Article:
Bridging the Gap: How GeoAI enables better decision-making
Artificial intelligence isn’t on its way; it’s already here.
AI already has many applications, from Instagram filters to driverless vehicles. Now imagine combining AI with remote sensing technology. When applied to satellite images and drone footage, AI can take strategic decision-making to new heights, enabling many organizations to make better investment decisions.
Take the Telecom Industry. Every year, telecom operators collectively invest billions of USD to roll out critical infrastructure. With that kind of money on the line, you want to be well-prepared when deciding where to roll out, which can be a long, tedious, and costly process. Expansion means surveying land, installing physical cables, and mapping out coverage areas — all of which require time, money, and people to do work on the ground. This process can take months or even years to finish.
What if you can skip many of these manual processes? With major improvements and reductions in cost for remote sensing, we can now collect critical data at granular levels and run sophisticated analytics at high speed and scale without ever setting foot outdoors. And all of this is made possible with the help of AI.
In this article, we will take a deep dive into some of the fundamental concepts behind geospatial artificial intelligence and machine learning.
Satellite images have become a groundbreaking data source for environmental conservation, humanitarian efforts, and poverty alleviation projects. Building on the tremendous recent progress in the field of artificial intelligence, our team developed GeoAI: an artificial intelligence toolkit to deploy geospatial AI applications and solutions at scale. Applying cutting-edge machine learning on top of our comprehensive GeoData warehouse, we are able to provide a faster and more efficient way to execute geospatial data-driven solutions for companies and organizations everywhere.
Computer Vision and its practical applications
As previously mentioned, computers can now extract information from satellite and drone images using a technique called Computer Vision (CV). But how does it work? Imagine giving your computer a way to recognize things in images. If the camera is the computer’s eye, CV is the part of the brain responsible for “understanding” images. It mimics human vision and processes massive amounts of information using algorithms to identify patterns in images or videos.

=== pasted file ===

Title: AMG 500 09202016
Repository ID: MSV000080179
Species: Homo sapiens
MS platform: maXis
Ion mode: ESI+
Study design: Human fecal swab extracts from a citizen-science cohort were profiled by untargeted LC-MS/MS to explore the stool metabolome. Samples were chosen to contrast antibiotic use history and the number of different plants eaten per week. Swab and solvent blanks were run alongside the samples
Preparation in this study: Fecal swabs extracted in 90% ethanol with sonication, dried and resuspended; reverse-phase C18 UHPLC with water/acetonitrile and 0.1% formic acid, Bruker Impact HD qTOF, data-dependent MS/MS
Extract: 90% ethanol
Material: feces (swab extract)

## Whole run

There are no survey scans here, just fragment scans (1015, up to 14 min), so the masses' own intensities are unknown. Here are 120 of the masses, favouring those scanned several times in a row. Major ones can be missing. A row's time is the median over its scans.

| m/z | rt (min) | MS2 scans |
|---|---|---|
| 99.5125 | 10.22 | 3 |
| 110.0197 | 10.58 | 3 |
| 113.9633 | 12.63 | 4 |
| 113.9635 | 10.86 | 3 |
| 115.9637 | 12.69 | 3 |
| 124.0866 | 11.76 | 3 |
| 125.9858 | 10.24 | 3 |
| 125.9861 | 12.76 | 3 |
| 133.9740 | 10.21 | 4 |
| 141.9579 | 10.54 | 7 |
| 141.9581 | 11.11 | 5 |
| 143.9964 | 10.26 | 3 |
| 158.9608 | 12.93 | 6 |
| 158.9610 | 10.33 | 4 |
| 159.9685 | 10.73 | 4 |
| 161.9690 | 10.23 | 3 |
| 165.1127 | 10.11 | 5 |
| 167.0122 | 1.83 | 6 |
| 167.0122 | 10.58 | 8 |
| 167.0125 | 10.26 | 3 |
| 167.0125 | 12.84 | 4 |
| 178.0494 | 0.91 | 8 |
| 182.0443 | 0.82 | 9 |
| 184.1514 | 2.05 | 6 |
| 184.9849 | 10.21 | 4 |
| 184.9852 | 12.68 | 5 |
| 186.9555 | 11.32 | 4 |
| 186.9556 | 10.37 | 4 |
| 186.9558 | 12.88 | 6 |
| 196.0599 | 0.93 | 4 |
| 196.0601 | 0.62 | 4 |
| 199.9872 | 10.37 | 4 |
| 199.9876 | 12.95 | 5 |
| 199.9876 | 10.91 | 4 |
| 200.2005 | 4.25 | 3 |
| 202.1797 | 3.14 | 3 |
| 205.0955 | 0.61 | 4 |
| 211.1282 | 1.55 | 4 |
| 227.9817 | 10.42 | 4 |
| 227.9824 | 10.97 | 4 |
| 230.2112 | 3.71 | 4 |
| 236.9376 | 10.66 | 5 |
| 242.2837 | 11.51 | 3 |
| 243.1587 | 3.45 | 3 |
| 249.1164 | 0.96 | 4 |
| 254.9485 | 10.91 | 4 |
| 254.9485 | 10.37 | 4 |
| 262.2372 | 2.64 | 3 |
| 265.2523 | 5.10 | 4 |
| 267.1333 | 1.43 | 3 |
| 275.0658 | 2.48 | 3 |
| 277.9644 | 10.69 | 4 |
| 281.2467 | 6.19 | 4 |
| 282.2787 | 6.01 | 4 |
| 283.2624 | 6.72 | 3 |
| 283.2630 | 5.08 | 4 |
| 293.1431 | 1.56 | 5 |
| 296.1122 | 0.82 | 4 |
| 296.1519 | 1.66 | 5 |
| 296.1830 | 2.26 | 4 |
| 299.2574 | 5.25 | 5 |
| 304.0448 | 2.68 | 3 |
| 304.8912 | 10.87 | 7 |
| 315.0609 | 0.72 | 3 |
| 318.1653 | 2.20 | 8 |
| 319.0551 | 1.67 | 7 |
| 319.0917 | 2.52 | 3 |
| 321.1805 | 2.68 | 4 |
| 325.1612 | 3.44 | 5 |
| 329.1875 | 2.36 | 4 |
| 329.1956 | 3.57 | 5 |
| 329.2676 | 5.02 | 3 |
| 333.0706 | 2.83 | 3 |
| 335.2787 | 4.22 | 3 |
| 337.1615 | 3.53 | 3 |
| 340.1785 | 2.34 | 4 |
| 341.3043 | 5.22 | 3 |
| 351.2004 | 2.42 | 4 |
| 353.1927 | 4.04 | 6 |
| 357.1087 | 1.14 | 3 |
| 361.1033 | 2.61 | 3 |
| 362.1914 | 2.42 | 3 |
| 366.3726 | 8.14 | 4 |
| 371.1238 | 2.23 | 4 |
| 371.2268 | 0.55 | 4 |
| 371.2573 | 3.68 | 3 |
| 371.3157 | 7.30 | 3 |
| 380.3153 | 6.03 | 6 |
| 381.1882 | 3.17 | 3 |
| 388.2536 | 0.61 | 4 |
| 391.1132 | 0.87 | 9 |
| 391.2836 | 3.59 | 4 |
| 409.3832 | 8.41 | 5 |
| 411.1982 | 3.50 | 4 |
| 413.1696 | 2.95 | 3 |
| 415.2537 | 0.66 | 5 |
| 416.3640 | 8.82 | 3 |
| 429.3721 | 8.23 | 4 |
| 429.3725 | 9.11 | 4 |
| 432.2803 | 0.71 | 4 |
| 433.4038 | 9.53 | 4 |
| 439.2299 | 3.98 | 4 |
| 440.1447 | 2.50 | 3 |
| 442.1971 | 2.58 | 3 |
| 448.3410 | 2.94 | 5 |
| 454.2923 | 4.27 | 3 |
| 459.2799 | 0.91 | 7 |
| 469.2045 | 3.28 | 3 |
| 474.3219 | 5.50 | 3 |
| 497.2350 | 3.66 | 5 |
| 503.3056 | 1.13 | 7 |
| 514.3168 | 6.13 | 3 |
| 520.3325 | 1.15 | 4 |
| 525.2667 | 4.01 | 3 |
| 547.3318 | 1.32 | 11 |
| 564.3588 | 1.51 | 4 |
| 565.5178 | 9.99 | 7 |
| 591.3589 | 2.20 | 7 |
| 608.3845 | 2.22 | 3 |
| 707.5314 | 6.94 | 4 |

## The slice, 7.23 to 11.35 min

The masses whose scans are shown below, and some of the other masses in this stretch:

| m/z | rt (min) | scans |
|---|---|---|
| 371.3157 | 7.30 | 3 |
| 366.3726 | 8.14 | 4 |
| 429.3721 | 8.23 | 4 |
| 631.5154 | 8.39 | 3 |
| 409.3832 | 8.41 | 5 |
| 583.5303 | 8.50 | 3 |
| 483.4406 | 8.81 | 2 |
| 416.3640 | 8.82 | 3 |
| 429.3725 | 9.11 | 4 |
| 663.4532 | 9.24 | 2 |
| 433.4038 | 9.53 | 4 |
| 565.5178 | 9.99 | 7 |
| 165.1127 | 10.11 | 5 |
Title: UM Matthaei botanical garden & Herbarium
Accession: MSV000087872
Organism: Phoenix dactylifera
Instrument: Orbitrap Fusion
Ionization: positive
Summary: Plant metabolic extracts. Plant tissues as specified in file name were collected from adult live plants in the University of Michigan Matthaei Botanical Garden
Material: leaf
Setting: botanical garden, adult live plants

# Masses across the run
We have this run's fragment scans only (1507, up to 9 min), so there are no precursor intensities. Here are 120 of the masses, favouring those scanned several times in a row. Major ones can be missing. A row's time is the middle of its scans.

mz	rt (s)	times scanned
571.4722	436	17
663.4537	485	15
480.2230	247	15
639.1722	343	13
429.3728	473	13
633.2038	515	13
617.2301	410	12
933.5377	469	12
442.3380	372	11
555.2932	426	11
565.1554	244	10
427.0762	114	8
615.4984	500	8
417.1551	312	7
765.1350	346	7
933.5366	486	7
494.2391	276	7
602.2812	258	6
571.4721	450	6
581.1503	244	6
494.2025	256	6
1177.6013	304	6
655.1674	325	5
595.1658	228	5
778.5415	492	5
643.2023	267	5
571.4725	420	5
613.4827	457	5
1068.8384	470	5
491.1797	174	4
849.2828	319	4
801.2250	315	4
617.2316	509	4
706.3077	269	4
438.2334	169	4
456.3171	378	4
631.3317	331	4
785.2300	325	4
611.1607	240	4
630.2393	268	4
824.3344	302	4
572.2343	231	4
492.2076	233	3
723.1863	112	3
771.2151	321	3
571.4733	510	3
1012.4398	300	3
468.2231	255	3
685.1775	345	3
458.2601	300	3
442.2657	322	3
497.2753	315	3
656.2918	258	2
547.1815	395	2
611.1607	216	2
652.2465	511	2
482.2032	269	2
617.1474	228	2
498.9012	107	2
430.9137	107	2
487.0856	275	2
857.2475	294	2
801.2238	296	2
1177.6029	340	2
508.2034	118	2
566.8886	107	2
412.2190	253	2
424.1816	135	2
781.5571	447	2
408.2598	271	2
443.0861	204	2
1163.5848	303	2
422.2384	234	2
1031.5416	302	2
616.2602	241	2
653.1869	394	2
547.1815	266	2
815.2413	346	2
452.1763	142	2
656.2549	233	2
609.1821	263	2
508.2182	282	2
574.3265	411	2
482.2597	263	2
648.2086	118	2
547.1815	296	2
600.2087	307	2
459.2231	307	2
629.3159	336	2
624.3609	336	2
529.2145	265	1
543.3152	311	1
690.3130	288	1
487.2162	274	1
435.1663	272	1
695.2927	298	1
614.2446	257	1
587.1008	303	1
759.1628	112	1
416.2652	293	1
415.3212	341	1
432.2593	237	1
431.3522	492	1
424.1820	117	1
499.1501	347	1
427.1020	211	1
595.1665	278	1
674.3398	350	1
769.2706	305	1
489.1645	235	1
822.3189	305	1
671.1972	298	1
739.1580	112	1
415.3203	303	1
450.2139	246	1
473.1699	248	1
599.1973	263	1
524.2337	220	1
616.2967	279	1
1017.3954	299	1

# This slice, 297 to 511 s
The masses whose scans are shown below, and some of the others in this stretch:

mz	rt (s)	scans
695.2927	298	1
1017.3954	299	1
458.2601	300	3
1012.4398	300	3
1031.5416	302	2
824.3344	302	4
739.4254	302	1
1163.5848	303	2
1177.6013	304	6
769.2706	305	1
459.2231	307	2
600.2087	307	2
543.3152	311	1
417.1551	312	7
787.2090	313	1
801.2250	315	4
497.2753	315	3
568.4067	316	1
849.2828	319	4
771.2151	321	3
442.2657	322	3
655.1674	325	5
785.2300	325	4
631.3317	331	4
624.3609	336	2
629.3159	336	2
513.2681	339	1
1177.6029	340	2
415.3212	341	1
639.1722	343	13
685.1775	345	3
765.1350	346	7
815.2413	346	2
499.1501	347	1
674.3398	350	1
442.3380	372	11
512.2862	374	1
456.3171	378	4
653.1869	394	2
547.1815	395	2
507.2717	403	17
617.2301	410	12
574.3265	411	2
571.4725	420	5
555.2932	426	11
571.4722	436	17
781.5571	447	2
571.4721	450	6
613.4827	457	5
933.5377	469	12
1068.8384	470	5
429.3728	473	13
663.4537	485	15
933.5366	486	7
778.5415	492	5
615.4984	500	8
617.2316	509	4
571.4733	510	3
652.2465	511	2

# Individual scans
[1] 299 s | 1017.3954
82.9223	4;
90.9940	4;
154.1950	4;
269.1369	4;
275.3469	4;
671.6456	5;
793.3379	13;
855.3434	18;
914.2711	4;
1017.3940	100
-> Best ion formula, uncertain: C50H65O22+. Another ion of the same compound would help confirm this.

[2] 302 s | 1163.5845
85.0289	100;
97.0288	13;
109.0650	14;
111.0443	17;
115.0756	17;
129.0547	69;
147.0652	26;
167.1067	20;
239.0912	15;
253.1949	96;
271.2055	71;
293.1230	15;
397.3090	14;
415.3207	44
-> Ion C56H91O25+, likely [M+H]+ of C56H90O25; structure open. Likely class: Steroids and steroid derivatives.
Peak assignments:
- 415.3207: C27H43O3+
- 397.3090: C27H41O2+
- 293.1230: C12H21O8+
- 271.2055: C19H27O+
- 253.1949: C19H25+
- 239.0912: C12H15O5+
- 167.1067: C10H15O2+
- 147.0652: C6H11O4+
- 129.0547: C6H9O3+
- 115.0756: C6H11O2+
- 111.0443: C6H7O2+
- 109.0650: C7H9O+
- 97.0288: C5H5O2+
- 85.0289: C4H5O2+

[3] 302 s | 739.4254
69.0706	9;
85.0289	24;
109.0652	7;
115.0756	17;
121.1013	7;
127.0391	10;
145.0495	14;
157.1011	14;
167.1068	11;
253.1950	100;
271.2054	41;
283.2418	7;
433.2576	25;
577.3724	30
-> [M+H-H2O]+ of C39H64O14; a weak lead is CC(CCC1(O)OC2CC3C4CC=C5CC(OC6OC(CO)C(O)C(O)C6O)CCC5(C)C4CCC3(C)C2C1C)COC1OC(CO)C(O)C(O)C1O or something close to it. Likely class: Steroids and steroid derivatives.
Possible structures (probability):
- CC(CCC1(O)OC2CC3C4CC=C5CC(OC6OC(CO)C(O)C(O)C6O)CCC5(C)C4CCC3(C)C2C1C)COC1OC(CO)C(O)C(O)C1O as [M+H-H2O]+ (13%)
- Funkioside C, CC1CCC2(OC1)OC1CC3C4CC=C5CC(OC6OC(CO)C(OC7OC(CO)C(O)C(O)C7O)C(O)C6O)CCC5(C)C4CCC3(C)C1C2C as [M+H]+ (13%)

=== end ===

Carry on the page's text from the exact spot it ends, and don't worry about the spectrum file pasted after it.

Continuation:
We will take you through the four most common CV tasks and share how these can be applied to satellite images.
I. Image Classification
Does the image above contain balloons?
The answer is simple: yes. To a human, this is very intuitive, but for computers, it has been a difficult question to answer for the longest time. Although CV has been around since the 1960s, recent advancements in deep learning have helped propel the field. This has allowed machines to distinguish between different types of images, a task known as Image Classification. Specifically, Image Classification allows a computer to assign a label or category to a given image.
If we apply the same idea to a satellite image, we can now assign all kinds of labels for satellite images based on what we need like land use and land cover, wealth classification, poverty estimation, school mapping, and informal settlement detection and have the AI identify the right label.
Governments, corporations, and civic groups in developing countries can all benefit from Image Classification for far off locations without having to visit the places themselves, saving them time, labor, and funding in the process. Figure 2 shows the wide range of labels that can be used for categorization in CV. With a few clicks, Image Classification now allows organizations to survey hectares and hectares of land in seconds, a task which previously would have taken weeks to complete.